Change management issues or organizational resistance to change is the cause of ERP failure for 82% of companies, according to Deloitte. These days, it’s as important for your employees to embrace your ERP system as it is that your customers do. 

To know if your ERP project is a success, one factor to watch is employee adoption and satisfaction (which you can assess based on the number of users logging in, the number of transactions processed, qualitative feedback from employees, or the number of incoming support requests). 

A high rate of adoption can tell you that employees are finding the system easy to use and valuable. Plus, employees who can rely on an ERP system are better equipped to support the customer experience and service needs, making it a win-win for your organization.

2. Less Tangible (But Meaningful) Customer Experience Metrics

Understanding the true, full scope of your ERP project’s success is about more than whether or not you’re able to stay on (or ahead of) production schedule, or even about whether you’re noticing an uptick in revenue. For every organization, business success should also be, in part, defined by how well you serve your customers.  

Do you find your teams fielding fewer questions from customers and vendors? Have you been fostering deeper customer relationships with your loyal client base? Have you heard positive feedback about customer satisfaction from client-facing teams? These wins can often be as representative of an ERP project win as a boost in efficiency.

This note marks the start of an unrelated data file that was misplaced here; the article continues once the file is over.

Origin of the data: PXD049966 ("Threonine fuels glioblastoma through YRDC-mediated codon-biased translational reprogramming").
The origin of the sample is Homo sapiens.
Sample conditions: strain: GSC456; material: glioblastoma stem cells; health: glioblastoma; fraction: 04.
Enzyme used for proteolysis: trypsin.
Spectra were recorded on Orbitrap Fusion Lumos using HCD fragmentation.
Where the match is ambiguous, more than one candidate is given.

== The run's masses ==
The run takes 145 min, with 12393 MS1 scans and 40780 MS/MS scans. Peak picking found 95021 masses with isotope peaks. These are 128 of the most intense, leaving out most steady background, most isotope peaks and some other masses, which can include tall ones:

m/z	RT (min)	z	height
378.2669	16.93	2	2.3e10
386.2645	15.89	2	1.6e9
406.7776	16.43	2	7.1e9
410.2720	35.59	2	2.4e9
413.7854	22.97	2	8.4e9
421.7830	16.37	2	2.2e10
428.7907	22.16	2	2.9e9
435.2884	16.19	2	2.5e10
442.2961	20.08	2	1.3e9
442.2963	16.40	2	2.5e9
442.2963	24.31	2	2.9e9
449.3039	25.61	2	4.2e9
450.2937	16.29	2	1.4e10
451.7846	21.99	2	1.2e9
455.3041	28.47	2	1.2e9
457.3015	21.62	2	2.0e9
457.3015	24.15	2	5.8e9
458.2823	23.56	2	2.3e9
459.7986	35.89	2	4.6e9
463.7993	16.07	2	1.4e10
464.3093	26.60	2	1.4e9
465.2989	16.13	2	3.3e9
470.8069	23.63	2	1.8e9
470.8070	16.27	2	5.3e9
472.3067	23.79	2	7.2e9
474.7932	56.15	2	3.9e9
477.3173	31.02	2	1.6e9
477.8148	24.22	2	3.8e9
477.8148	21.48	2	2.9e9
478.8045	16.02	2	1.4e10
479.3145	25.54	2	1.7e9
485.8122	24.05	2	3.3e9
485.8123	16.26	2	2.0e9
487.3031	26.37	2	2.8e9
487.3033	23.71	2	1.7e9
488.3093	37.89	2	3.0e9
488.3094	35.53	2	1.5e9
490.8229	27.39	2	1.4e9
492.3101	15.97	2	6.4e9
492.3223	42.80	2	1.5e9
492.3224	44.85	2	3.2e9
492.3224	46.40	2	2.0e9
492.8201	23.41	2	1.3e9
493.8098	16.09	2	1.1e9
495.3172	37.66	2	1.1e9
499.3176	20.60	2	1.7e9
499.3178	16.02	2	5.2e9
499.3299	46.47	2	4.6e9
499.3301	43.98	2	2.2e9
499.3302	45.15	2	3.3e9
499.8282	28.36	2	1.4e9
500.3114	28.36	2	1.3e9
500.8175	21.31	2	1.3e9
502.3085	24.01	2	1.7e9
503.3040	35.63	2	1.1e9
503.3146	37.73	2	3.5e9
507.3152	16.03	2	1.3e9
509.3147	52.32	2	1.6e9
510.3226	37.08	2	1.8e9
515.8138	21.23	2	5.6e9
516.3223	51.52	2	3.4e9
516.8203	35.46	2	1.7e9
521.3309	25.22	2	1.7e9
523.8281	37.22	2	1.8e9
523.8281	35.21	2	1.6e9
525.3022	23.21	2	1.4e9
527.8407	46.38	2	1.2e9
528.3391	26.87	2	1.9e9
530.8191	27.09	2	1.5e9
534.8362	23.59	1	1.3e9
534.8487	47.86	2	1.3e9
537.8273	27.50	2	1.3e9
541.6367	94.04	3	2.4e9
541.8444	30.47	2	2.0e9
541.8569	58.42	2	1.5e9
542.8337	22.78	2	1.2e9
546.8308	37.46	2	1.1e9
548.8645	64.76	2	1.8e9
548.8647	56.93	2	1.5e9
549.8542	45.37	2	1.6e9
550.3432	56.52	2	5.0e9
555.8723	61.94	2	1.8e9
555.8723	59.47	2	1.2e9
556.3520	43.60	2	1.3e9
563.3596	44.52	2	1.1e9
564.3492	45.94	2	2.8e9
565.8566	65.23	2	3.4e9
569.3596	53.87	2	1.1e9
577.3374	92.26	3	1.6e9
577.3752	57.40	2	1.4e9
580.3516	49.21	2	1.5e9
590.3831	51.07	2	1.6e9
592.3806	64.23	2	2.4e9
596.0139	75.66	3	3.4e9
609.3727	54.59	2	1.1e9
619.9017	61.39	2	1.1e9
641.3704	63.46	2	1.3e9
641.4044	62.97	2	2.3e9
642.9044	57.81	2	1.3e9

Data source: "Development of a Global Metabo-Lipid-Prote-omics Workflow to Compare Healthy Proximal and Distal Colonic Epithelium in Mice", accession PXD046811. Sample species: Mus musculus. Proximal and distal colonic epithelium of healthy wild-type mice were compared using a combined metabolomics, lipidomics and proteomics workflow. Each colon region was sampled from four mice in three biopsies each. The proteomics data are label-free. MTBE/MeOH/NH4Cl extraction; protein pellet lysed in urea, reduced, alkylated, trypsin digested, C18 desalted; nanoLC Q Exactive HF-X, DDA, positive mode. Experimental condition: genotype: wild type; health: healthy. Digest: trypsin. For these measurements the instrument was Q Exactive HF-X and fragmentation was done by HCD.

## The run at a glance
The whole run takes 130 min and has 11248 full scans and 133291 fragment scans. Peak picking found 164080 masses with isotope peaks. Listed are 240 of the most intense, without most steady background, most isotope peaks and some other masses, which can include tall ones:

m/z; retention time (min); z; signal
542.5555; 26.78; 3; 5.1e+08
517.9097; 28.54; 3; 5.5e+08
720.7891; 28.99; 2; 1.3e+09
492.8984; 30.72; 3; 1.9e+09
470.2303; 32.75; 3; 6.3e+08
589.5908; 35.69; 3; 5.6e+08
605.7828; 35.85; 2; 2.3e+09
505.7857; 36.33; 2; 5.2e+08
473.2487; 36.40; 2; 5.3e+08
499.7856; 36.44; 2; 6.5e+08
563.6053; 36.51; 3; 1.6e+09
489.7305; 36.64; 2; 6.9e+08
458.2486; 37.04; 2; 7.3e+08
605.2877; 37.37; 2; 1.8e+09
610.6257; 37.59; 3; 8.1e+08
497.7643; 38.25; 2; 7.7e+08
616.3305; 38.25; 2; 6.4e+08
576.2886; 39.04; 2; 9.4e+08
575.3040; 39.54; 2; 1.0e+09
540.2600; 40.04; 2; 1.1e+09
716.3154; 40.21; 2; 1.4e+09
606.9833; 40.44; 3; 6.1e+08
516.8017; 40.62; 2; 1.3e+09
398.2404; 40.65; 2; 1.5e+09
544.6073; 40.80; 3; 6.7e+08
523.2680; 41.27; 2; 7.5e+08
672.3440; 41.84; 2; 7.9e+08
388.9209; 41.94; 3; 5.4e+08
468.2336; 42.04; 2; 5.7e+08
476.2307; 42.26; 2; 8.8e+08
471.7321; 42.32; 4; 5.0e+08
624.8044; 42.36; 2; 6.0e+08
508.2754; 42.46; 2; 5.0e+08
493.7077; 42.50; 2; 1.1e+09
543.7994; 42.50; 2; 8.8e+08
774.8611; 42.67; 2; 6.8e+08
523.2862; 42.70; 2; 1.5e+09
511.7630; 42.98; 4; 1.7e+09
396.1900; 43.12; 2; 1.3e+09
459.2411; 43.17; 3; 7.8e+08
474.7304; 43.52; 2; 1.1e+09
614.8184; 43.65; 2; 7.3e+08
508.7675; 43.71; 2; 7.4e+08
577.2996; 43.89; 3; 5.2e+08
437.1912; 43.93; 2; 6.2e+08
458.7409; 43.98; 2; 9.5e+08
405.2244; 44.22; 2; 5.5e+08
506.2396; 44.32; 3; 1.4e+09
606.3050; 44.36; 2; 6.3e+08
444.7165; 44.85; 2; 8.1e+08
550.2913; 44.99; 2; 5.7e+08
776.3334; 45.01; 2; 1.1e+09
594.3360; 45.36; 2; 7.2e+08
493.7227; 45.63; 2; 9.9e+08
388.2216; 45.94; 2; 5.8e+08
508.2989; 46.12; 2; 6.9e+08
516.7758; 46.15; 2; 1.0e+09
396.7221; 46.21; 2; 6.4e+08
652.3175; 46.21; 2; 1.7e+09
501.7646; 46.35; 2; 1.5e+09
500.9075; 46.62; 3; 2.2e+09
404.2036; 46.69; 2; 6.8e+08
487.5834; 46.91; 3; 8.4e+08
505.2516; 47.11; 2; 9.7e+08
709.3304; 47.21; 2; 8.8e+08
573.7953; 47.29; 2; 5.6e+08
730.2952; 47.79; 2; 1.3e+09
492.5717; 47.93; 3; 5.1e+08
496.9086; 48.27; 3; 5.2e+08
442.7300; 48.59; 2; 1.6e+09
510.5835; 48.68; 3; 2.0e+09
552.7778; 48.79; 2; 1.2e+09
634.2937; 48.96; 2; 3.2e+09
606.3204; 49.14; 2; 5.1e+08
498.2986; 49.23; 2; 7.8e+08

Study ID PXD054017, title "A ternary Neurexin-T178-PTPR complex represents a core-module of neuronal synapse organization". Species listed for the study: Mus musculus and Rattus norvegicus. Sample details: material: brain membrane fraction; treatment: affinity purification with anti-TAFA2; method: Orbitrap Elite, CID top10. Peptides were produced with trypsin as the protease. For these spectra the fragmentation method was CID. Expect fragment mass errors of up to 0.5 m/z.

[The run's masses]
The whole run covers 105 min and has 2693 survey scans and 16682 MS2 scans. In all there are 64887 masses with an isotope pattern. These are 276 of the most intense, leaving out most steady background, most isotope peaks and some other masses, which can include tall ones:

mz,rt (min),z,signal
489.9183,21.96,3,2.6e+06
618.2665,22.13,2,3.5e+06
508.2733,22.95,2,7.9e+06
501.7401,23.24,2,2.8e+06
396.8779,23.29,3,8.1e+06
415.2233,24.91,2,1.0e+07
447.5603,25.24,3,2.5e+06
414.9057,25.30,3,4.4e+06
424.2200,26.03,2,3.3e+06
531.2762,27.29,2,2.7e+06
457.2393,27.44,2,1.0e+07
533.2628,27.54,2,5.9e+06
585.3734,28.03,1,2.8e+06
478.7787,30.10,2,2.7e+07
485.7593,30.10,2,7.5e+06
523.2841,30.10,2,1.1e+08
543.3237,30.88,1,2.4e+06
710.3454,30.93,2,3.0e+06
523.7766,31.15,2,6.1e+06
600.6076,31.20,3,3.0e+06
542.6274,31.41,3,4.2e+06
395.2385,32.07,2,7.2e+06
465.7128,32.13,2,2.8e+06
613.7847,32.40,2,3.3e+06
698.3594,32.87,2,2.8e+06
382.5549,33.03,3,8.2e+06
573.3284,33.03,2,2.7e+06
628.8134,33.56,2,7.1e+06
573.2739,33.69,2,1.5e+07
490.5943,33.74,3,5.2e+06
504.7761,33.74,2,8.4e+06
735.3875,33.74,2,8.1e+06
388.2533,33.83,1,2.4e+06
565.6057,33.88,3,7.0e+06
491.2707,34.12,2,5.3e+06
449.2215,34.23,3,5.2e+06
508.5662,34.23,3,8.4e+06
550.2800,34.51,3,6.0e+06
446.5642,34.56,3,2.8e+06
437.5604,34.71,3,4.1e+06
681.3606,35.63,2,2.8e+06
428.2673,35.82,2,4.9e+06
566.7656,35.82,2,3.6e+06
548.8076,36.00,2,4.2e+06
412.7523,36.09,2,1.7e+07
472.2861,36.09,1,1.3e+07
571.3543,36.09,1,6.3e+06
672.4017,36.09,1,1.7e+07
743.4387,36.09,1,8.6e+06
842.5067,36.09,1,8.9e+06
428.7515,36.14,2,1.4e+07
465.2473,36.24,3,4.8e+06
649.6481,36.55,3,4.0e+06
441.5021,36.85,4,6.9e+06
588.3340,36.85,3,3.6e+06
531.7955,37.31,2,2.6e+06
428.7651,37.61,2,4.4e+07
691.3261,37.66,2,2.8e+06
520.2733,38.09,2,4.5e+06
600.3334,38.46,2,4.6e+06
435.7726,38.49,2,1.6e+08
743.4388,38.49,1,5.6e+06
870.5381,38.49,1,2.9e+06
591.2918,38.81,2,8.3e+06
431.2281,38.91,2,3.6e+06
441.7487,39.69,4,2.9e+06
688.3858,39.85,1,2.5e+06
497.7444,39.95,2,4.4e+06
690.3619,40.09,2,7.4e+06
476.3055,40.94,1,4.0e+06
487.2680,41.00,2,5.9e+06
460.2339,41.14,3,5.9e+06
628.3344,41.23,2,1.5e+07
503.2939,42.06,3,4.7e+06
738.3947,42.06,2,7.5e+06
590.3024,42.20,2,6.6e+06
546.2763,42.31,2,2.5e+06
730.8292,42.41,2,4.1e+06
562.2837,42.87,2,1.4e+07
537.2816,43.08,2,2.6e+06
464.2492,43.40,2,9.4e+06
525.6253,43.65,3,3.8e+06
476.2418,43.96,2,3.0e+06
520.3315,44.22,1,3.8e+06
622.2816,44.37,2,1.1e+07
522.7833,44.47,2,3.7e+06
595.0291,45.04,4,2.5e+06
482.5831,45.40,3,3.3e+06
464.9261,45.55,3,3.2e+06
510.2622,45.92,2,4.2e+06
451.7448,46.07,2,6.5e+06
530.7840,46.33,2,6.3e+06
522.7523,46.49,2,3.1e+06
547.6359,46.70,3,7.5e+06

3. Ease and Speed of Real-Time Decision Making

One of the key advantages of ERP implementation is that the system helps simplify the process of capturing data and making it available in real time. In turn, businesses running ERP systems benefit from having more accurate, reliable data to make decisions on. 

In a world where two-thirds of sales leads don’t close because of bad data quality, insight is key. With an ERP system, you’re able to make faster decisions and be more agile in the face of change. Finding a way to measure this speed is tantamount, so consider monitoring improvements like how quickly your organization is able to launch new product lines, adjust production to future demand, or collaborate across departments without the hindrance of siloed data.

ERP Systems Mean Big Wins for Modern Businesses 

Companies draw value from their ERP systems for many years. For that reason, it’s important to track both short- and long-term ERP metrics. This includes not just factors like the efficiency of key business processes, but also how effectively the company is getting closer to its larger strategic ambitions. Clearly defined KPIs can also help business leaders determine whether a new ERP is delivering value and quickly identify any potential issues over time.

Assessing the true power of your ERP system is about more than just proving ROI, and more than proving quick time to value. For any organization, business success factors of choice must paint a comprehensive and multifaceted picture of how ERP implementation can support your end-to-end business performance for a long time to come.